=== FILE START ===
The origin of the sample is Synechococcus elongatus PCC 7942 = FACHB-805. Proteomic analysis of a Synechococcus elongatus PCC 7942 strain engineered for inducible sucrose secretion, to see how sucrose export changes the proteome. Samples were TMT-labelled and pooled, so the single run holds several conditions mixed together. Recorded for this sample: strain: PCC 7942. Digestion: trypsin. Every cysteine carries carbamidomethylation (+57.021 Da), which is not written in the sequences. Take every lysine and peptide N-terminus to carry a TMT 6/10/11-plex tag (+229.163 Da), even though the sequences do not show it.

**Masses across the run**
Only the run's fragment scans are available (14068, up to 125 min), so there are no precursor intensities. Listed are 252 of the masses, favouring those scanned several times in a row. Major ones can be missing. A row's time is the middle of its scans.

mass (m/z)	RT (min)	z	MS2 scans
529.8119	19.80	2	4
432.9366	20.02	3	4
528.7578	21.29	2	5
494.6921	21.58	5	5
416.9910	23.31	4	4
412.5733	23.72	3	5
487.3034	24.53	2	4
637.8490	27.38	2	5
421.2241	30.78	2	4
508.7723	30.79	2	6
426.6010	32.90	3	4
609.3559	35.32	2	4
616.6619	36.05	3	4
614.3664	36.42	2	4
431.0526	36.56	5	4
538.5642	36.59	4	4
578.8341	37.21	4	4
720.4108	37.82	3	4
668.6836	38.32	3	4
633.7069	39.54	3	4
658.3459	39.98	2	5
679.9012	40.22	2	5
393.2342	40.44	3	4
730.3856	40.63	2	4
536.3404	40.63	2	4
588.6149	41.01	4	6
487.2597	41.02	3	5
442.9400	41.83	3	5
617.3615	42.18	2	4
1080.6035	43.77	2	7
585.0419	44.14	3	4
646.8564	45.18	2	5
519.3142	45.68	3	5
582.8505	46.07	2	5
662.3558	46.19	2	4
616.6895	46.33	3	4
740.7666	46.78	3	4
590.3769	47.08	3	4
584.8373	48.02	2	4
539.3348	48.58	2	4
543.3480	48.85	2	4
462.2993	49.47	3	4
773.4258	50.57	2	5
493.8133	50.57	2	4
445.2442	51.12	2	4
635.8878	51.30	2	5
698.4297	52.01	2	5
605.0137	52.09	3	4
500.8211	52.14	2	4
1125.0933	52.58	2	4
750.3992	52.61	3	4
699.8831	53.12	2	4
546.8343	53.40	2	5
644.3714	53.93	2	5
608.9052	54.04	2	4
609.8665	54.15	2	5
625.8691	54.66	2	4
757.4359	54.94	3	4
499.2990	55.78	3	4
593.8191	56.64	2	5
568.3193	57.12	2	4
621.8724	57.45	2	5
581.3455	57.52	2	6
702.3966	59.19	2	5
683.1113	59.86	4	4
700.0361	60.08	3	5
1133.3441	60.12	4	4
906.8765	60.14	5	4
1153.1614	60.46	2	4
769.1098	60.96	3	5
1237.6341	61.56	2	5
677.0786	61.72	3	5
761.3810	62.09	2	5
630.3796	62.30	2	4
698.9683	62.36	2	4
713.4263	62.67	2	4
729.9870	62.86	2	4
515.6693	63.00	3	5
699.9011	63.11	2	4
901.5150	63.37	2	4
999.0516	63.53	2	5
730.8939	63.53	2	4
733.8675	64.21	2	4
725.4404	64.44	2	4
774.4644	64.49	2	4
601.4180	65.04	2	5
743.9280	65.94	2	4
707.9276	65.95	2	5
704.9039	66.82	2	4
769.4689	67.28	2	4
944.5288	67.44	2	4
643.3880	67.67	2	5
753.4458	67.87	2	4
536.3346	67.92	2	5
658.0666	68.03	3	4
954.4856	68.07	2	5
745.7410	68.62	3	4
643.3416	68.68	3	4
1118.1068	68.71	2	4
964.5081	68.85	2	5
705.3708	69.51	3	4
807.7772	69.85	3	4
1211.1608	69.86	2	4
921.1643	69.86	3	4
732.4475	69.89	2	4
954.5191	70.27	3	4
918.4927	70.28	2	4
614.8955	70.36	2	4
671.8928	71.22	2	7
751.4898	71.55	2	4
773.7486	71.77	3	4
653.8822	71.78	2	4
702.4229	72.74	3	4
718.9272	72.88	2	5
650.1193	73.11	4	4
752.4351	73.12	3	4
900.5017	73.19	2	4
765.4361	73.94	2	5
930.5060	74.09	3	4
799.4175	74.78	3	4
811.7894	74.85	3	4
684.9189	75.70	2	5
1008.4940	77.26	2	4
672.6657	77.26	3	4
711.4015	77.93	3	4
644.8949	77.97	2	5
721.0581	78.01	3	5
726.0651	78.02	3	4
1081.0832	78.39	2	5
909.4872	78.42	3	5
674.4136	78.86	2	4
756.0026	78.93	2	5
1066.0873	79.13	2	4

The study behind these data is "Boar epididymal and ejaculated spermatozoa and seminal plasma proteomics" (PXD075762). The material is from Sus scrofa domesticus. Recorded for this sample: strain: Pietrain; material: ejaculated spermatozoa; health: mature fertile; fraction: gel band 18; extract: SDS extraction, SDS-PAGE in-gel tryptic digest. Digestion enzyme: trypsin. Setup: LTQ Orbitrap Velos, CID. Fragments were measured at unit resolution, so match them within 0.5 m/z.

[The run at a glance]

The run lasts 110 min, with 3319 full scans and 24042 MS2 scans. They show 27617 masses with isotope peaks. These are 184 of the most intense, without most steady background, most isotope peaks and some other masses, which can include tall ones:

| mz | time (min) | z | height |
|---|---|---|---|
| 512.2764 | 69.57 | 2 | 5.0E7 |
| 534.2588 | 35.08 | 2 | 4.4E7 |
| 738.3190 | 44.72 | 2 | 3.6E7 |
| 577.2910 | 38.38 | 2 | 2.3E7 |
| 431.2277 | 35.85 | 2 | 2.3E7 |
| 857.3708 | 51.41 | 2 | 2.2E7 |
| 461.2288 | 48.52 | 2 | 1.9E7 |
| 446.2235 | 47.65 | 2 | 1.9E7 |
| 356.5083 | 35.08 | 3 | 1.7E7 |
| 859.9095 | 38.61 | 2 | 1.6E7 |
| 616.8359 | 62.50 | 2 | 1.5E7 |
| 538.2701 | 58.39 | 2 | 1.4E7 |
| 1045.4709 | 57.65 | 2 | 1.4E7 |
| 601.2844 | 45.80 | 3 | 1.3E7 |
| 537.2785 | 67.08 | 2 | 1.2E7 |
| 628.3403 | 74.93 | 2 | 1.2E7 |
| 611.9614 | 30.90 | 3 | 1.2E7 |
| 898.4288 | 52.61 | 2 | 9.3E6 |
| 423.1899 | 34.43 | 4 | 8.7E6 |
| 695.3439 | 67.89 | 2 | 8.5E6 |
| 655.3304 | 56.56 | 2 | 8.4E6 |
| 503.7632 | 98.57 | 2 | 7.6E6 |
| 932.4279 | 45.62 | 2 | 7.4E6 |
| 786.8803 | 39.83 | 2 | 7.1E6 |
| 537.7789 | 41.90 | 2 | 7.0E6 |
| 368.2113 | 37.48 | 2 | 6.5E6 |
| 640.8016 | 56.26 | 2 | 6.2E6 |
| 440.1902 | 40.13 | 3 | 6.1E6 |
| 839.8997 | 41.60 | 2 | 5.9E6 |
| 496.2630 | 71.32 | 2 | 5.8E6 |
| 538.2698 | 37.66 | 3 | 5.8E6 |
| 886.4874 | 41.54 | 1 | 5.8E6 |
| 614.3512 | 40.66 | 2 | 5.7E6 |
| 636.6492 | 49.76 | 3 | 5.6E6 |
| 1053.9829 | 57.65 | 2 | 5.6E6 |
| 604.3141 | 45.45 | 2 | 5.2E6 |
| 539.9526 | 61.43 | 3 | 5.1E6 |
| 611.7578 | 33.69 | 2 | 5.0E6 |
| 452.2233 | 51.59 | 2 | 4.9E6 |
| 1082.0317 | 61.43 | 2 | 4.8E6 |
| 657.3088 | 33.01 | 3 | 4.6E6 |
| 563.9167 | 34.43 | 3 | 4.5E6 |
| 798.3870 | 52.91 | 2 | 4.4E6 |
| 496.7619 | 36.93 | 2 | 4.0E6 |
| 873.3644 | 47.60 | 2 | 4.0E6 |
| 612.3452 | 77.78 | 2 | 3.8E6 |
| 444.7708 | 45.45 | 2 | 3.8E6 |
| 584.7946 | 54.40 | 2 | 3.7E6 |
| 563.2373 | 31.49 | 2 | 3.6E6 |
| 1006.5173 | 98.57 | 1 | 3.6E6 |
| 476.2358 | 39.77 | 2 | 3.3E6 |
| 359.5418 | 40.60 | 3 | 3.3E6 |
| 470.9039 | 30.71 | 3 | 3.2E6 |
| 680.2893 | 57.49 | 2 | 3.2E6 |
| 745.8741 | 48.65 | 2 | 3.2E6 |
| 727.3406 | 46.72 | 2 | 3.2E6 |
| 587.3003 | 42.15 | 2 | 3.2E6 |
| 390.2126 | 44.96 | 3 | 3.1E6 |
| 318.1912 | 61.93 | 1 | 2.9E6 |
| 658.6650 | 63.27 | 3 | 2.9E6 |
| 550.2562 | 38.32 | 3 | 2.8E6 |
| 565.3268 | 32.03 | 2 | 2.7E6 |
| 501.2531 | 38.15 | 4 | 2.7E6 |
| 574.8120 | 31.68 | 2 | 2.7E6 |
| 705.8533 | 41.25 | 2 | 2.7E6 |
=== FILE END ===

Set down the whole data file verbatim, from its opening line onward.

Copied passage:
The origin of the sample is Synechococcus elongatus PCC 7942 = FACHB-805. Proteomic analysis of a Synechococcus elongatus PCC 7942 strain engineered for inducible sucrose secretion, to see how sucrose export changes the proteome. Samples were TMT-labelled and pooled, so the single run holds several conditions mixed together. Recorded for this sample: strain: PCC 7942. Digestion: trypsin. Every cysteine carries carbamidomethylation (+57.021 Da), which is not written in the sequences. Take every lysine and peptide N-terminus to carry a TMT 6/10/11-plex tag (+229.163 Da), even though the sequences do not show it.

**Masses across the run**
Only the run's fragment scans are available (14068, up to 125 min), so there are no precursor intensities. Listed are 252 of the masses, favouring those scanned several times in a row. Major ones can be missing. A row's time is the middle of its scans.

mass (m/z)	RT (min)	z	MS2 scans
529.8119	19.80	2	4
432.9366	20.02	3	4
528.7578	21.29	2	5
494.6921	21.58	5	5
416.9910	23.31	4	4
412.5733	23.72	3	5
487.3034	24.53	2	4
637.8490	27.38	2	5
421.2241	30.78	2	4
508.7723	30.79	2	6
426.6010	32.90	3	4
609.3559	35.32	2	4
616.6619	36.05	3	4
614.3664	36.42	2	4
431.0526	36.56	5	4
538.5642	36.59	4	4
578.8341	37.21	4	4
720.4108	37.82	3	4
668.6836	38.32	3	4
633.7069	39.54	3	4
658.3459	39.98	2	5
679.9012	40.22	2	5
393.2342	40.44	3	4
730.3856	40.63	2	4
536.3404	40.63	2	4
588.6149	41.01	4	6
487.2597	41.02	3	5
442.9400	41.83	3	5
617.3615	42.18	2	4
1080.6035	43.77	2	7
585.0419	44.14	3	4
646.8564	45.18	2	5
519.3142	45.68	3	5
582.8505	46.07	2	5
662.3558	46.19	2	4
616.6895	46.33	3	4
740.7666	46.78	3	4
590.3769	47.08	3	4
584.8373	48.02	2	4
539.3348	48.58	2	4
543.3480	48.85	2	4
462.2993	49.47	3	4
773.4258	50.57	2	5
493.8133	50.57	2	4
445.2442	51.12	2	4
635.8878	51.30	2	5
698.4297	52.01	2	5
605.0137	52.09	3	4
500.8211	52.14	2	4
1125.0933	52.58	2	4
750.3992	52.61	3	4
699.8831	53.12	2	4
546.8343	53.40	2	5
644.3714	53.93	2	5
608.9052	54.04	2	4
609.8665	54.15	2	5
625.8691	54.66	2	4
757.4359	54.94	3	4
499.2990	55.78	3	4
593.8191	56.64	2	5
568.3193	57.12	2	4
621.8724	57.45	2	5
581.3455	57.52	2	6
702.3966	59.19	2	5
683.1113	59.86	4	4
700.0361	60.08	3	5
1133.3441	60.12	4	4
906.8765	60.14	5	4
1153.1614	60.46	2	4
769.1098	60.96	3	5
1237.6341	61.56	2	5
677.0786	61.72	3	5
761.3810	62.09	2	5
630.3796	62.30	2	4
698.9683	62.36	2	4
713.4263	62.67	2	4
729.9870	62.86	2	4
515.6693	63.00	3	5
699.9011	63.11	2	4
901.5150	63.37	2	4
999.0516	63.53	2	5
730.8939	63.53	2	4
733.8675	64.21	2	4
725.4404	64.44	2	4
774.4644	64.49	2	4
601.4180	65.04	2	5
743.9280	65.94	2	4
707.9276	65.95	2	5
704.9039	66.82	2	4
769.4689	67.28	2	4
944.5288	67.44	2	4
643.3880	67.67	2	5
753.4458	67.87	2	4
536.3346	67.92	2	5
658.0666	68.03	3	4
954.4856	68.07	2	5
745.7410	68.62	3	4
643.3416	68.68	3	4
1118.1068	68.71	2	4
964.5081	68.85	2	5
705.3708	69.51	3	4
807.7772	69.85	3	4
1211.1608	69.86	2	4
921.1643	69.86	3	4
732.4475	69.89	2	4
954.5191	70.27	3	4
918.4927	70.28	2	4
614.8955	70.36	2	4
671.8928	71.22	2	7
751.4898	71.55	2	4
773.7486	71.77	3	4
653.8822	71.78	2	4
702.4229	72.74	3	4
718.9272	72.88	2	5
650.1193	73.11	4	4
752.4351	73.12	3	4
900.5017	73.19	2	4
765.4361	73.94	2	5
930.5060	74.09	3	4
799.4175	74.78	3	4
811.7894	74.85	3	4
684.9189	75.70	2	5
1008.4940	77.26	2	4
672.6657	77.26	3	4
711.4015	77.93	3	4
644.8949	77.97	2	5
721.0581	78.01	3	5
726.0651	78.02	3	4
1081.0832	78.39	2	5
909.4872	78.42	3	5
674.4136	78.86	2	4
756.0026	78.93	2	5
1066.0873	79.13	2	4

The study behind these data is "Boar epididymal and ejaculated spermatozoa and seminal plasma proteomics" (PXD075762). The material is from Sus scrofa domesticus. Recorded for this sample: strain: Pietrain; material: ejaculated spermatozoa; health: mature fertile; fraction: gel band 18; extract: SDS extraction, SDS-PAGE in-gel tryptic digest. Digestion enzyme: trypsin. Setup: LTQ Orbitrap Velos, CID. Fragments were measured at unit resolution, so match them within 0.5 m/z.

[The run at a glance]

The run lasts 110 min, with 3319 full scans and 24042 MS2 scans. They show 27617 masses with isotope peaks. These are 184 of the most intense, without most steady background, most isotope peaks and some other masses, which can include tall ones:

| mz | time (min) | z | height |
|---|---|---|---|
| 512.2764 | 69.57 | 2 | 5.0E7 |
| 534.2588 | 35.08 | 2 | 4.4E7 |
| 738.3190 | 44.72 | 2 | 3.6E7 |
| 577.2910 | 38.38 | 2 | 2.3E7 |
| 431.2277 | 35.85 | 2 | 2.3E7 |
| 857.3708 | 51.41 | 2 | 2.2E7 |
| 461.2288 | 48.52 | 2 | 1.9E7 |
| 446.2235 | 47.65 | 2 | 1.9E7 |
| 356.5083 | 35.08 | 3 | 1.7E7 |
| 859.9095 | 38.61 | 2 | 1.6E7 |
| 616.8359 | 62.50 | 2 | 1.5E7 |
| 538.2701 | 58.39 | 2 | 1.4E7 |
| 1045.4709 | 57.65 | 2 | 1.4E7 |
| 601.2844 | 45.80 | 3 | 1.3E7 |
| 537.2785 | 67.08 | 2 | 1.2E7 |
| 628.3403 | 74.93 | 2 | 1.2E7 |
| 611.9614 | 30.90 | 3 | 1.2E7 |
| 898.4288 | 52.61 | 2 | 9.3E6 |
| 423.1899 | 34.43 | 4 | 8.7E6 |
| 695.3439 | 67.89 | 2 | 8.5E6 |
| 655.3304 | 56.56 | 2 | 8.4E6 |
| 503.7632 | 98.57 | 2 | 7.6E6 |
| 932.4279 | 45.62 | 2 | 7.4E6 |
| 786.8803 | 39.83 | 2 | 7.1E6 |
| 537.7789 | 41.90 | 2 | 7.0E6 |
| 368.2113 | 37.48 | 2 | 6.5E6 |
| 640.8016 | 56.26 | 2 | 6.2E6 |
| 440.1902 | 40.13 | 3 | 6.1E6 |
| 839.8997 | 41.60 | 2 | 5.9E6 |
| 496.2630 | 71.32 | 2 | 5.8E6 |
| 538.2698 | 37.66 | 3 | 5.8E6 |
| 886.4874 | 41.54 | 1 | 5.8E6 |
| 614.3512 | 40.66 | 2 | 5.7E6 |
| 636.6492 | 49.76 | 3 | 5.6E6 |
| 1053.9829 | 57.65 | 2 | 5.6E6 |
| 604.3141 | 45.45 | 2 | 5.2E6 |
| 539.9526 | 61.43 | 3 | 5.1E6 |
| 611.7578 | 33.69 | 2 | 5.0E6 |
| 452.2233 | 51.59 | 2 | 4.9E6 |
| 1082.0317 | 61.43 | 2 | 4.8E6 |
| 657.3088 | 33.01 | 3 | 4.6E6 |
| 563.9167 | 34.43 | 3 | 4.5E6 |
| 798.3870 | 52.91 | 2 | 4.4E6 |
| 496.7619 | 36.93 | 2 | 4.0E6 |
| 873.3644 | 47.60 | 2 | 4.0E6 |
| 612.3452 | 77.78 | 2 | 3.8E6 |
| 444.7708 | 45.45 | 2 | 3.8E6 |
| 584.7946 | 54.40 | 2 | 3.7E6 |
| 563.2373 | 31.49 | 2 | 3.6E6 |
| 1006.5173 | 98.57 | 1 | 3.6E6 |
| 476.2358 | 39.77 | 2 | 3.3E6 |
| 359.5418 | 40.60 | 3 | 3.3E6 |
| 470.9039 | 30.71 | 3 | 3.2E6 |
| 680.2893 | 57.49 | 2 | 3.2E6 |
| 745.8741 | 48.65 | 2 | 3.2E6 |
| 727.3406 | 46.72 | 2 | 3.2E6 |
| 587.3003 | 42.15 | 2 | 3.2E6 |
| 390.2126 | 44.96 | 3 | 3.1E6 |
| 318.1912 | 61.93 | 1 | 2.9E6 |
| 658.6650 | 63.27 | 3 | 2.9E6 |
| 550.2562 | 38.32 | 3 | 2.8E6 |
| 565.3268 | 32.03 | 2 | 2.7E6 |
| 501.2531 | 38.15 | 4 | 2.7E6 |
| 574.8120 | 31.68 | 2 | 2.7E6 |
| 705.8533 | 41.25 | 2 | 2.7E6 |